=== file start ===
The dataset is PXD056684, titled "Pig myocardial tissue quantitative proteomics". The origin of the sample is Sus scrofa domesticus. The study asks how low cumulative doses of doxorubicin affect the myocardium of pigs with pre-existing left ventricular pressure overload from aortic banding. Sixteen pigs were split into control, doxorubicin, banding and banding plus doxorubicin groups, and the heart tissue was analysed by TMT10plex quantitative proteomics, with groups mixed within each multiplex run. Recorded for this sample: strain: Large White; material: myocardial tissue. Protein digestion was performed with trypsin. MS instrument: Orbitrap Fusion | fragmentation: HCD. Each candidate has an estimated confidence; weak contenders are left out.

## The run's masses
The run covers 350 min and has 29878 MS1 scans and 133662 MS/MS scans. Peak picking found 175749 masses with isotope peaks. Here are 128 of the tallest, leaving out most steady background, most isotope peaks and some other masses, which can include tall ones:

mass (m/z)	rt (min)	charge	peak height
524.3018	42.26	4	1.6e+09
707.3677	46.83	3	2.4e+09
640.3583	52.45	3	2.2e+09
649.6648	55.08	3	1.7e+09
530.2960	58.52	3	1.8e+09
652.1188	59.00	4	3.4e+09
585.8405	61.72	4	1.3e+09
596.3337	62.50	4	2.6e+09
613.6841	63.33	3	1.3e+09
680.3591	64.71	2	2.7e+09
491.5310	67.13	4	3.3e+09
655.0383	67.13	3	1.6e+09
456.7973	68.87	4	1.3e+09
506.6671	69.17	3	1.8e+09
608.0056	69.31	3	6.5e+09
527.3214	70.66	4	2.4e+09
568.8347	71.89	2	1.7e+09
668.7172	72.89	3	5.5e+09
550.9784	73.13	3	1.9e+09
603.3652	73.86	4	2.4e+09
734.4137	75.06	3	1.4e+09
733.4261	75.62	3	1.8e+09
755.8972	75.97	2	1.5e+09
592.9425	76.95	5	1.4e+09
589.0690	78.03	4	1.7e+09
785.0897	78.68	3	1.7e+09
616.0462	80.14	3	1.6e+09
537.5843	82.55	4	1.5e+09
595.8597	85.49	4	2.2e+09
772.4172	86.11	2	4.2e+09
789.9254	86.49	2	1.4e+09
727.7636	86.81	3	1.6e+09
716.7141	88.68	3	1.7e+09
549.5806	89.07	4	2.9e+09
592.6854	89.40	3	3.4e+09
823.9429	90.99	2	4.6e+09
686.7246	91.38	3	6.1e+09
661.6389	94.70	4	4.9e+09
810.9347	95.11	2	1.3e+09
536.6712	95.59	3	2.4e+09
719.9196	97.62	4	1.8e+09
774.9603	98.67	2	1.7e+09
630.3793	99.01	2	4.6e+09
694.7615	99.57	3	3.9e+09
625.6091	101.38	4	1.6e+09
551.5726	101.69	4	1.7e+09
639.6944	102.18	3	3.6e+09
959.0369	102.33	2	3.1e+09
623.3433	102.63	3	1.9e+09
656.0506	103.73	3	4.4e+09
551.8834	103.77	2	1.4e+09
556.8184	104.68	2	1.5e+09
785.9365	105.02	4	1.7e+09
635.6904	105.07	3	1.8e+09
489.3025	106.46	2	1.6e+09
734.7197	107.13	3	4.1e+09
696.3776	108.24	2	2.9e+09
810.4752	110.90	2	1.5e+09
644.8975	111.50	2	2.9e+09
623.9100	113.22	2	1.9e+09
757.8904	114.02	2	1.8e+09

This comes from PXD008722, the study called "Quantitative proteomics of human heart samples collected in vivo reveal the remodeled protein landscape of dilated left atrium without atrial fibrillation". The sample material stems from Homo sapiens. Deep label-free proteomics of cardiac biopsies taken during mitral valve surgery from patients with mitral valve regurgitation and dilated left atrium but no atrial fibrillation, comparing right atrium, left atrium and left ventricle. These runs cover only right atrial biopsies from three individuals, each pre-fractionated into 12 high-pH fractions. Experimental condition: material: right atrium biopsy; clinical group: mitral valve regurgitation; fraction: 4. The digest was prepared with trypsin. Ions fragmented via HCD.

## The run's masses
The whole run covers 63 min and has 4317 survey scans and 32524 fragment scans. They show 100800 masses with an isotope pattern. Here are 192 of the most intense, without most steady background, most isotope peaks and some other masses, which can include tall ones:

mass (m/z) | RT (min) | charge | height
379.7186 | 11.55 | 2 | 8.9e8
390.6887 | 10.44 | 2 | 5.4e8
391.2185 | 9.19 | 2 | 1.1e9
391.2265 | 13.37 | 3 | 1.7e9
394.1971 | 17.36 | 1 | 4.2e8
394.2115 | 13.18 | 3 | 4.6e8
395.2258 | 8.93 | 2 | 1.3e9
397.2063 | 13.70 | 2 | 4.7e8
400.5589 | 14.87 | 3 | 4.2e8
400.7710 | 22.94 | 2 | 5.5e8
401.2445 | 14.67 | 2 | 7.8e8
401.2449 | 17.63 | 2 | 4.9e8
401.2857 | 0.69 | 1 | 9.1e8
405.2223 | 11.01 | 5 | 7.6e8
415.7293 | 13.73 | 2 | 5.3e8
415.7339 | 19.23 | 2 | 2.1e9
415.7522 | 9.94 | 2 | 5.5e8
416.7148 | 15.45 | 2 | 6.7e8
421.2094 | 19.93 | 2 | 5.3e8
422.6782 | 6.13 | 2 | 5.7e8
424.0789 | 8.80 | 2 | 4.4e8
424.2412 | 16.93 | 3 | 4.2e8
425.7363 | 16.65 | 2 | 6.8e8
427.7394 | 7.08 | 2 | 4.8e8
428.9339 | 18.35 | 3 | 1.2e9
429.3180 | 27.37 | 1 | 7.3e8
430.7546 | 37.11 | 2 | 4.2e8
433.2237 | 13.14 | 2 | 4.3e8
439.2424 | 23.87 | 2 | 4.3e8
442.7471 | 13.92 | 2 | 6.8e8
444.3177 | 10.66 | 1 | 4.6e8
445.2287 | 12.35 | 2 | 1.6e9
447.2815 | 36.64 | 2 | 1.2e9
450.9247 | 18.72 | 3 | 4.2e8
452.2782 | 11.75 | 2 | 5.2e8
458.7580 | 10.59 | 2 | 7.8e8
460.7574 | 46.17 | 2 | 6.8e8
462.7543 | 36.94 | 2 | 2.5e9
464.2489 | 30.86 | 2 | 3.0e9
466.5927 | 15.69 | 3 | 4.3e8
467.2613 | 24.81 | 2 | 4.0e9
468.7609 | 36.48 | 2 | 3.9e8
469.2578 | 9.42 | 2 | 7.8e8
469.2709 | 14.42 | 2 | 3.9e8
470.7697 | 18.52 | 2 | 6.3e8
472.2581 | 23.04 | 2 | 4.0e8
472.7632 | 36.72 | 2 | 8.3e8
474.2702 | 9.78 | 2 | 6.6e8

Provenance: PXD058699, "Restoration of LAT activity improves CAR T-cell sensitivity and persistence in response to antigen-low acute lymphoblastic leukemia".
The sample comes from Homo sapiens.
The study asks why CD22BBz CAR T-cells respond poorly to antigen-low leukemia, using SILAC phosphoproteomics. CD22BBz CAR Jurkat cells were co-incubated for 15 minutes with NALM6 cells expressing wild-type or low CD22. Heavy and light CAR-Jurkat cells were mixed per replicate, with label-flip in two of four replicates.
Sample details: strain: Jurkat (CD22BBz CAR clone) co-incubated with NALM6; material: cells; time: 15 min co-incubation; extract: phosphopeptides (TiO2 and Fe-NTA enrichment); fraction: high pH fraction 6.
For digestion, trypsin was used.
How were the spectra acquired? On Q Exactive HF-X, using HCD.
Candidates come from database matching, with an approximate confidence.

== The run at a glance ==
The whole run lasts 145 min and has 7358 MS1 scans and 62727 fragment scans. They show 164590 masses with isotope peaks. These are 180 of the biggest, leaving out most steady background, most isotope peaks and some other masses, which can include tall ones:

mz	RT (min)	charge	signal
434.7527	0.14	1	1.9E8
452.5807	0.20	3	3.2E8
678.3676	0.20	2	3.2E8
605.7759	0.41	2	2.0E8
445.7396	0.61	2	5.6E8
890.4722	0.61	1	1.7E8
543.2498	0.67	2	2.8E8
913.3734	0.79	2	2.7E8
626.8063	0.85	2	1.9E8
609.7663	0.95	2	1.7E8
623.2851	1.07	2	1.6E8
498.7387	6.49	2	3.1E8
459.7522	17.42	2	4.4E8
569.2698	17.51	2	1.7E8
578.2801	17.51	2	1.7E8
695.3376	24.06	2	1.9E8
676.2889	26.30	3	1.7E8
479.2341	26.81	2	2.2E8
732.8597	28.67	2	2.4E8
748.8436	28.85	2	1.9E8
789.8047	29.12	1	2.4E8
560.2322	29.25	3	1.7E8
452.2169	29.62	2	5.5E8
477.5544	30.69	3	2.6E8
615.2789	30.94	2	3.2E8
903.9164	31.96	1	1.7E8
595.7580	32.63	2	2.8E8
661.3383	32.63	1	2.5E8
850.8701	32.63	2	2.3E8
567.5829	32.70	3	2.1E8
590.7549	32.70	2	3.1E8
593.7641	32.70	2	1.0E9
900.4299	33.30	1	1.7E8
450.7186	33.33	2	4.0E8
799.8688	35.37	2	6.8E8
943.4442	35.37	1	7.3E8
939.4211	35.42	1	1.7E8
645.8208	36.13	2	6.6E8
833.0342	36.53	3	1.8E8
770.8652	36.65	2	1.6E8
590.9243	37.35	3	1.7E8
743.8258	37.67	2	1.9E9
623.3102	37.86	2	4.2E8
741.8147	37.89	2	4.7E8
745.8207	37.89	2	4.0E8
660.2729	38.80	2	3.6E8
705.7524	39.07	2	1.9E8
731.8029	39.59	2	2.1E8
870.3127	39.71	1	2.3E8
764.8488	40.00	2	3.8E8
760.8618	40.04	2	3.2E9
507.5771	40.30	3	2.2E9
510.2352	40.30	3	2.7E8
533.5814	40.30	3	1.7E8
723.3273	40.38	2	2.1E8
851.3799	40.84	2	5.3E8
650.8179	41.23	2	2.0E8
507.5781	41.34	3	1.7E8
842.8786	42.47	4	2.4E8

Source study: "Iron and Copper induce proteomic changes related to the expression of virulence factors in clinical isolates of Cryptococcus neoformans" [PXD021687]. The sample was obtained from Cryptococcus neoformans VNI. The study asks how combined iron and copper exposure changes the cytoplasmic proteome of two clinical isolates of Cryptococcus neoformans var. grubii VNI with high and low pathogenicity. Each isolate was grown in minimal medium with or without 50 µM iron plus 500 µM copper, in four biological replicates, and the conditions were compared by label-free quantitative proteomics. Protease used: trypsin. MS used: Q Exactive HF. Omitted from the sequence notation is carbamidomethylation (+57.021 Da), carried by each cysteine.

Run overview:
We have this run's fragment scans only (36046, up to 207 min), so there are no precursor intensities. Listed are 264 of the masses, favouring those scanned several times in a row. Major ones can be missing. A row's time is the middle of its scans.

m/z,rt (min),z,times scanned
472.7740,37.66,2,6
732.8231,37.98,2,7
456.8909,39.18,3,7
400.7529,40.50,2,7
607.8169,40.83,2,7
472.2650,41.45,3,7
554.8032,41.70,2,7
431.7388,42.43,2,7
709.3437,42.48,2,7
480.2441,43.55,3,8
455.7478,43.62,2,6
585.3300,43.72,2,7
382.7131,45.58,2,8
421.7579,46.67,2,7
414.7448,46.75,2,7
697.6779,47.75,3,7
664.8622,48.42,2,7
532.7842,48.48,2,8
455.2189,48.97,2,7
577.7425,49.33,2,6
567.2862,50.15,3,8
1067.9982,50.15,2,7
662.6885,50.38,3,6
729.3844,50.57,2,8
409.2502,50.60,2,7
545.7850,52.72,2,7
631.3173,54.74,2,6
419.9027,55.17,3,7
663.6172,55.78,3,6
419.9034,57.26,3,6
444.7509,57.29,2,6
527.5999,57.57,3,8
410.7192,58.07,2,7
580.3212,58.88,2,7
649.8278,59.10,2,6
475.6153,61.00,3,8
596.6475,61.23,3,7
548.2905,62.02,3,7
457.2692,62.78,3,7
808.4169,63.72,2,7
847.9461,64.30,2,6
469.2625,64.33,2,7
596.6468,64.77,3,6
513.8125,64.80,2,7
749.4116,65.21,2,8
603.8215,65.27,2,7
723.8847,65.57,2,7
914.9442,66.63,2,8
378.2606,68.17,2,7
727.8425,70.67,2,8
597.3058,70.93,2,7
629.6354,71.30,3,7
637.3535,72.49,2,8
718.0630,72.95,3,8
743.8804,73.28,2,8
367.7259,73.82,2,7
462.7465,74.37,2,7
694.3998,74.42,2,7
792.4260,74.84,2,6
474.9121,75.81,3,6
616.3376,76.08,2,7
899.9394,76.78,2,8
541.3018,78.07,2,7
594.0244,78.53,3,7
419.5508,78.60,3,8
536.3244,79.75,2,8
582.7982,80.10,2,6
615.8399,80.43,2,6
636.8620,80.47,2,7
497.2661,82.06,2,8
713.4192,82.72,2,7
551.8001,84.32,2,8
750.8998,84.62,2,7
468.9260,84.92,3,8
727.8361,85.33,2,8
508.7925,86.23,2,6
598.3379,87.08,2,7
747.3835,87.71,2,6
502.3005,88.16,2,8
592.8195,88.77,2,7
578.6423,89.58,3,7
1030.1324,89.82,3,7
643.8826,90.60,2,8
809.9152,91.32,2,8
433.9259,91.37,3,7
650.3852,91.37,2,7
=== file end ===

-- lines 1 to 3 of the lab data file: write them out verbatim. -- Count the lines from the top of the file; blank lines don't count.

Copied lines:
The dataset is PXD056684, titled "Pig myocardial tissue quantitative proteomics". The origin of the sample is Sus scrofa domesticus. The study asks how low cumulative doses of doxorubicin affect the myocardium of pigs with pre-existing left ventricular pressure overload from aortic banding. Sixteen pigs were split into control, doxorubicin, banding and banding plus doxorubicin groups, and the heart tissue was analysed by TMT10plex quantitative proteomics, with groups mixed within each multiplex run. Recorded for this sample: strain: Large White; material: myocardial tissue. Protein digestion was performed with trypsin. MS instrument: Orbitrap Fusion | fragmentation: HCD. Each candidate has an estimated confidence; weak contenders are left out.

## The run's masses
The run covers 350 min and has 29878 MS1 scans and 133662 MS/MS scans. Peak picking found 175749 masses with isotope peaks. Here are 128 of the tallest, leaving out most steady background, most isotope peaks and some other masses, which can include tall ones: